Predictability of the Minimum Sea Ice Extent from Winter Fram Strait Ice Area Export: Model versus Observations

Sandrine Trotechaud aDepartment of Atmospheric and Oceanic Sciences, McGill University, Montréal, Québec, Canada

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Bruno Tremblay aDepartment of Atmospheric and Oceanic Sciences, McGill University, Montréal, Québec, Canada
bLamont-Doherty Earth Observatory, Columbia University, Palisades, New York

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James Williams cNASA Goddard Institute for Space Studies, Columbia University, New York City, New York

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Joy Romanski cNASA Goddard Institute for Space Studies, Columbia University, New York City, New York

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Anastasia Romanou cNASA Goddard Institute for Space Studies, Columbia University, New York City, New York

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Mitchell Bushuk dNOAA/Geophysical Fluid Dynamics Laboratory, Princeton, New Jersey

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William Merryfield eCanadian Centre for Climate Modelling and Analysis, Environment and Climate Change Canada, Victoria, British Columbia, Canada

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Rym Msadek fUniversité de Toulouse, CNRS, CERFACS, Toulouse, France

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Abstract

Observations show predictive skill of the minimum sea ice extent (Min SIE) from late winter anomalous offshore ice drift along the Eurasian coastline, leading to local ice thickness anomalies at the onset of the melt season—a signal then amplified by the ice–albedo feedback. We assess whether the observed seasonal predictability of September sea ice extent (Sept SIE) from Fram Strait Ice Area Export (FSIAE; a proxy for Eurasian coastal divergence) is present in global climate model (GCM) large ensembles, namely the CESM2-LE, GISS-E2.1-G, FLOR-LE, CNRM-CM6-1, and CanESM5. All models show distinct periods where winter FSIAE anomalies are negatively correlated with the May sea ice thickness (May SIT) anomalies along the Eurasian coastline, and the following Sept Arctic SIE, as in observations. Counterintuitively, several models show occasional periods where winter FSIAE anomalies are positively correlated with the following Sept SIE anomalies when the mean ice thickness is large, or late in the simulation when the sea ice is thin, and/or when internal variability increases. More important, periods with weak correlation between winter FSIAE and the following Sept SIE dominate, suggesting that summer melt processes generally dominate over late-winter preconditioning and May SIT anomalies. In general, we find that the coupling between the winter FSIAE and ice thickness anomalies along the Eurasian coastline at the onset of the melt season is a ubiquitous feature of GCMs and that the relationship with the following Sept SIE is dependent on the mean Arctic sea ice thickness.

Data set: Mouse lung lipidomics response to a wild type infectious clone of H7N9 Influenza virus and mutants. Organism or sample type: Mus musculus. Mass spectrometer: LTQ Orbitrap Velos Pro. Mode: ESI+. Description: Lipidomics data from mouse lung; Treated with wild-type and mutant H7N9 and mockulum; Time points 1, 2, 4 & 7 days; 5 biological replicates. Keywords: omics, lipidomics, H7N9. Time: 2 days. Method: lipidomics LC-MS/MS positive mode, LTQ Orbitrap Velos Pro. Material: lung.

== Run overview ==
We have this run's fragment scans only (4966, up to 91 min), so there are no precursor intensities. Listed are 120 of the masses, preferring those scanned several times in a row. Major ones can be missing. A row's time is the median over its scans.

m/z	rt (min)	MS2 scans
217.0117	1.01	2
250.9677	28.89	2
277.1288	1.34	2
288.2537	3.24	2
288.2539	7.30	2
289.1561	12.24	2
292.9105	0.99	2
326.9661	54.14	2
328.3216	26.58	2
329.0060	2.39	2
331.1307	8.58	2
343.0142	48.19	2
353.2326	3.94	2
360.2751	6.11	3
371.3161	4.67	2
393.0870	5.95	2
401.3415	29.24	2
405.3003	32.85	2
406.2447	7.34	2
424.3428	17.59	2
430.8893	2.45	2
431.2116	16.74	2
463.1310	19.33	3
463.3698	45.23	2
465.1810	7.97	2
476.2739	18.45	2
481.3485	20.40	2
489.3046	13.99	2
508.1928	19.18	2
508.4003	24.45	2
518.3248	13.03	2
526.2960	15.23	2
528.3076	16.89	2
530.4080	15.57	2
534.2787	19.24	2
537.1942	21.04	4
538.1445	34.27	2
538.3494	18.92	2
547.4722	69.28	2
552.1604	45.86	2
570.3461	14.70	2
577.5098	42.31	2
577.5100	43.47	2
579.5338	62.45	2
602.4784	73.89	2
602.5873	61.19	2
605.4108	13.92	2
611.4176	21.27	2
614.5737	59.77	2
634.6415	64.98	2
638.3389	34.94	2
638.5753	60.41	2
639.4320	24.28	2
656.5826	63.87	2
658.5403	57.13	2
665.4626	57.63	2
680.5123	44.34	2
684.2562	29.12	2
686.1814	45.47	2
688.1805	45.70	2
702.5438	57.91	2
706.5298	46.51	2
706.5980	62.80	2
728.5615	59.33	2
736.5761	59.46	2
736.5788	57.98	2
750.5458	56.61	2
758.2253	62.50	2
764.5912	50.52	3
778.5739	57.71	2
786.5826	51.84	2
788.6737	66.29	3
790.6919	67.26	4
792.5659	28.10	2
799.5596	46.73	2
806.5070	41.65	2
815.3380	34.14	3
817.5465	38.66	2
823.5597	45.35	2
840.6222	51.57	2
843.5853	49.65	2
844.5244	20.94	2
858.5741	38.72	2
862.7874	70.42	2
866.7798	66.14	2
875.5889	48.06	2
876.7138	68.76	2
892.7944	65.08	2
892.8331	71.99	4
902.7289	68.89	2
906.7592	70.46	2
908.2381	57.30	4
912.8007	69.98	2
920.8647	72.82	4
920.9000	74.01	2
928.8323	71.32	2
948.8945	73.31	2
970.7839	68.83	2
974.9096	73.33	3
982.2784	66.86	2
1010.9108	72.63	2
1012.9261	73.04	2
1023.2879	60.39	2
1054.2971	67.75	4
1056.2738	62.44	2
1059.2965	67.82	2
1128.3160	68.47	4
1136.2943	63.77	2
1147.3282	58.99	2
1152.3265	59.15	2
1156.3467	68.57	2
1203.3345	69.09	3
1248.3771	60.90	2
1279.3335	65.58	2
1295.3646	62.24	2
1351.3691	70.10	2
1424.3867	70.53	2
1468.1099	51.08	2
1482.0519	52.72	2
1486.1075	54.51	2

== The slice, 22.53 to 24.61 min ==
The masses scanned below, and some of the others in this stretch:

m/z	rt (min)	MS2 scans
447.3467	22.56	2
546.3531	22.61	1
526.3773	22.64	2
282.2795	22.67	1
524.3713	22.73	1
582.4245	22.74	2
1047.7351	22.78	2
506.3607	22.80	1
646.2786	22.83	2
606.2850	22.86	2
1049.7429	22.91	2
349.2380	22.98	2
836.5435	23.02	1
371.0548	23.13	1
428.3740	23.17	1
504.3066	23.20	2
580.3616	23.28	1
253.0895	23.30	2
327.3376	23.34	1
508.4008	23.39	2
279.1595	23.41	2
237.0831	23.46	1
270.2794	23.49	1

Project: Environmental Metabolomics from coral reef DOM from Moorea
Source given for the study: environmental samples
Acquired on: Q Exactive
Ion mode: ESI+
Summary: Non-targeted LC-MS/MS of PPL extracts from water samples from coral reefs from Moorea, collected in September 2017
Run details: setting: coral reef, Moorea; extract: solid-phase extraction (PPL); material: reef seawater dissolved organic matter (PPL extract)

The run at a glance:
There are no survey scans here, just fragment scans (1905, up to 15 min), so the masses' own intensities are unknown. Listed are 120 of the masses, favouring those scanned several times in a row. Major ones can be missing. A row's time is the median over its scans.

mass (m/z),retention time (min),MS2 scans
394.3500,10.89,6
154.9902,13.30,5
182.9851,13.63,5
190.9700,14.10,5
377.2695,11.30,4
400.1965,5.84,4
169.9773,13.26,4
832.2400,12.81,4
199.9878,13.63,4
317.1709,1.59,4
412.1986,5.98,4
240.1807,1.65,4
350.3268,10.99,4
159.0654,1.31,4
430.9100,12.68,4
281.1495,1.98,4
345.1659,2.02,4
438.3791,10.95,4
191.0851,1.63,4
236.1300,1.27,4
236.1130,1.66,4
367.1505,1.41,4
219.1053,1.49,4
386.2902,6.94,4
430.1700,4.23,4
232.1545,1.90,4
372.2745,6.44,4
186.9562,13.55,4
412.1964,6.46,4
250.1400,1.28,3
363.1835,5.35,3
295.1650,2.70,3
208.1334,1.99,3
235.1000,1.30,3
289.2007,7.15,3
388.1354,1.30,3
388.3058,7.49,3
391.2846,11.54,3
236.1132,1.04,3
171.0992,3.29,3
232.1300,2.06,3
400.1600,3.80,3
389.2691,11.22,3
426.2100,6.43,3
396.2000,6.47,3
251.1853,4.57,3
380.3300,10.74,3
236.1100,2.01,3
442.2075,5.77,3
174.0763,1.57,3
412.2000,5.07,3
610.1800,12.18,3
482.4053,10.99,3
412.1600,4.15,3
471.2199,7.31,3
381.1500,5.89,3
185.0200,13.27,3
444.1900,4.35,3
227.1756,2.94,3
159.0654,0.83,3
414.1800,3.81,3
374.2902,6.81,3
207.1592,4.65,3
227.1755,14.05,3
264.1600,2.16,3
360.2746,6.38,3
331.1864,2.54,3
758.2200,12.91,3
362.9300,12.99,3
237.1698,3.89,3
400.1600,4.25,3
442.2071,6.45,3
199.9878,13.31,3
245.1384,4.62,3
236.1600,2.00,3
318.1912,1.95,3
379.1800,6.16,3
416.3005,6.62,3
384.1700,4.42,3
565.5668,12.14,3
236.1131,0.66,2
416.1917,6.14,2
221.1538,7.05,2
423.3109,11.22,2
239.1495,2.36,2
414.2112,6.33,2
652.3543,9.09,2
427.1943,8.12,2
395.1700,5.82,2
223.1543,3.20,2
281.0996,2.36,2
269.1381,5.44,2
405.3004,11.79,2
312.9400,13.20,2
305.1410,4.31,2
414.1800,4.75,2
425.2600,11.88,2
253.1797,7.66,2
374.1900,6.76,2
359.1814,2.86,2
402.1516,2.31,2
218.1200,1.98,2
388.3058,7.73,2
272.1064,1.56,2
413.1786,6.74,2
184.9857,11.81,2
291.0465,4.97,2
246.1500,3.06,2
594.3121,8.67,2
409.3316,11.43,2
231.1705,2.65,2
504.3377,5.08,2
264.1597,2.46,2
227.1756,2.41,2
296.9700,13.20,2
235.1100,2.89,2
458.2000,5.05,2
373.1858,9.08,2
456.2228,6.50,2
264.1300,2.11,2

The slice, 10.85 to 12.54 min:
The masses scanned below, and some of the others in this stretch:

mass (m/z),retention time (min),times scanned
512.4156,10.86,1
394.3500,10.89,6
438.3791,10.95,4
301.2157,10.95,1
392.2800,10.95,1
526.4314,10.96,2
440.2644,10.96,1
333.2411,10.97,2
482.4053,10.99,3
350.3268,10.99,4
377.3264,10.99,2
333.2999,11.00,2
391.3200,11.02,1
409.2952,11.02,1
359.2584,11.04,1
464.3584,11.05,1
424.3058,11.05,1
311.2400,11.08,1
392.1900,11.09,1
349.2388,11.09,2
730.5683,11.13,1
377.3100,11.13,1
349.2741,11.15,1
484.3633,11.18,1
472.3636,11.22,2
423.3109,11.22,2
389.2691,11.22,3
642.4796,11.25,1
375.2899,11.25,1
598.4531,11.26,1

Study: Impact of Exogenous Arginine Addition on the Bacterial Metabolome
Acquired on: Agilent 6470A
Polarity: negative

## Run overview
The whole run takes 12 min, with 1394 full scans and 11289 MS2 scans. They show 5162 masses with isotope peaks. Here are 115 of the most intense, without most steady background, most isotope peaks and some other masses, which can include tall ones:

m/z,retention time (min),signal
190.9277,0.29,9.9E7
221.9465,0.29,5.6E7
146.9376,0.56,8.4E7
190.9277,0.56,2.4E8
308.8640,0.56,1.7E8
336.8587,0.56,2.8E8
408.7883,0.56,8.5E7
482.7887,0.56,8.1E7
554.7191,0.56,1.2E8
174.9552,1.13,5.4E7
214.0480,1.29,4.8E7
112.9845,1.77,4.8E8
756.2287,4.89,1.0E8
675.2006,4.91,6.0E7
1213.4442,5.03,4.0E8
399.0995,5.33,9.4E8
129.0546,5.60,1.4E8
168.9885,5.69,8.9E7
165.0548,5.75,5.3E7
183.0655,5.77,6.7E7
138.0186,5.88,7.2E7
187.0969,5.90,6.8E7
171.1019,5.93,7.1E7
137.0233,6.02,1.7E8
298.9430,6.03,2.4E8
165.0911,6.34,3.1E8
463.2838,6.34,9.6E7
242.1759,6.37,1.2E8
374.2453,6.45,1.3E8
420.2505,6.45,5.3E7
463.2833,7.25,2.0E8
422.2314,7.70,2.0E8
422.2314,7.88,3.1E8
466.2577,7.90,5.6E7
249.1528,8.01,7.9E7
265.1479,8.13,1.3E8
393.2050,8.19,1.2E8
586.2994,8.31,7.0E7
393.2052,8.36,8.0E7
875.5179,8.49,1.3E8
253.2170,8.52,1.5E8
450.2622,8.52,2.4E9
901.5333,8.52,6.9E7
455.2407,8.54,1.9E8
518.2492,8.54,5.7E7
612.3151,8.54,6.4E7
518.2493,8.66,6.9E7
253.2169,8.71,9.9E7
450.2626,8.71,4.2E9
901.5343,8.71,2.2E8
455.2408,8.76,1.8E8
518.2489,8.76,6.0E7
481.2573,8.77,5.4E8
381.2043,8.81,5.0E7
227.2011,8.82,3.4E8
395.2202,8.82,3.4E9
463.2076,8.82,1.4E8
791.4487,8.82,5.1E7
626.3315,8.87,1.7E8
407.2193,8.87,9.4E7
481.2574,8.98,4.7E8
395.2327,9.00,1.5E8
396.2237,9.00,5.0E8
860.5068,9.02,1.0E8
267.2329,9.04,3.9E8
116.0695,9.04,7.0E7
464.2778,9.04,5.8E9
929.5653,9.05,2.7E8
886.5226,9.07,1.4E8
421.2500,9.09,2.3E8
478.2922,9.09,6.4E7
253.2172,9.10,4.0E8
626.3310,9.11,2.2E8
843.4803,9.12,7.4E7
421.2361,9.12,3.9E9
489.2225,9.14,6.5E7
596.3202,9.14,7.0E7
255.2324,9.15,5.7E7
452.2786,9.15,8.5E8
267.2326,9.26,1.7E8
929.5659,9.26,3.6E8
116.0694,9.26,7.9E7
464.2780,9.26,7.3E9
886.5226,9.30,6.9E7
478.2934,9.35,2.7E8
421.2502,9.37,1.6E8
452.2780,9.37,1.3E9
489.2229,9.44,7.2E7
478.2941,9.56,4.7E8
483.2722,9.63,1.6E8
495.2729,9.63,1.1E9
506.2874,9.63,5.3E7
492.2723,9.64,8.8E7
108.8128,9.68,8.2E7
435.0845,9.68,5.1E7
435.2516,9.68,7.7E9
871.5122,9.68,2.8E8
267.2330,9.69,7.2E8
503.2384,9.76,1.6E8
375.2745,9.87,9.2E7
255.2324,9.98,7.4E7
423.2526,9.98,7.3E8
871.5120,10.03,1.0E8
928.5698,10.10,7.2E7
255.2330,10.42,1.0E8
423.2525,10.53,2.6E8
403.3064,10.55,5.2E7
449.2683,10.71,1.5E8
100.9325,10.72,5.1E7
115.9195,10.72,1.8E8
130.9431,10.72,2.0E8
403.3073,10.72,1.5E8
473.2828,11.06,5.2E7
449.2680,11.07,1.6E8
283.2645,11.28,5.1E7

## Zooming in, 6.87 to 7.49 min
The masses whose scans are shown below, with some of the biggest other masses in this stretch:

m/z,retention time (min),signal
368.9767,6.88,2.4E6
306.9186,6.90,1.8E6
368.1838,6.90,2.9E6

© 2024 American Meteorological Society. This published article is licensed under the terms of the default AMS reuse license. For information regarding reuse of this content and general copyright information, consult the AMS Copyright Policy (www.ametsoc.org/PUBSReuseLicenses).

Corresponding author: Sandrine Trotechaud, sandrine.trotechaud@mail.mcgill.ca

Abstract

Observations show predictive skill of the minimum sea ice extent (Min SIE) from late winter anomalous offshore ice drift along the Eurasian coastline, leading to local ice thickness anomalies at the onset of the melt season—a signal then amplified by the ice–albedo feedback. We assess whether the observed seasonal predictability of September sea ice extent (Sept SIE) from Fram Strait Ice Area Export (FSIAE; a proxy for Eurasian coastal divergence) is present in global climate model (GCM) large ensembles, namely the CESM2-LE, GISS-E2.1-G, FLOR-LE, CNRM-CM6-1, and CanESM5. All models show distinct periods where winter FSIAE anomalies are negatively correlated with the May sea ice thickness (May SIT) anomalies along the Eurasian coastline, and the following Sept Arctic SIE, as in observations. Counterintuitively, several models show occasional periods where winter FSIAE anomalies are positively correlated with the following Sept SIE anomalies when the mean ice thickness is large, or late in the simulation when the sea ice is thin, and/or when internal variability increases. More important, periods with weak correlation between winter FSIAE and the following Sept SIE dominate, suggesting that summer melt processes generally dominate over late-winter preconditioning and May SIT anomalies. In general, we find that the coupling between the winter FSIAE and ice thickness anomalies along the Eurasian coastline at the onset of the melt season is a ubiquitous feature of GCMs and that the relationship with the following Sept SIE is dependent on the mean Arctic sea ice thickness.

© 2024 American Meteorological Society. This published article is licensed under the terms of the default AMS reuse license. For information regarding reuse of this content and general copyright information, consult the AMS Copyright Policy (www.ametsoc.org/PUBSReuseLicenses).

Corresponding author: Sandrine Trotechaud, sandrine.trotechaud@mail.mcgill.ca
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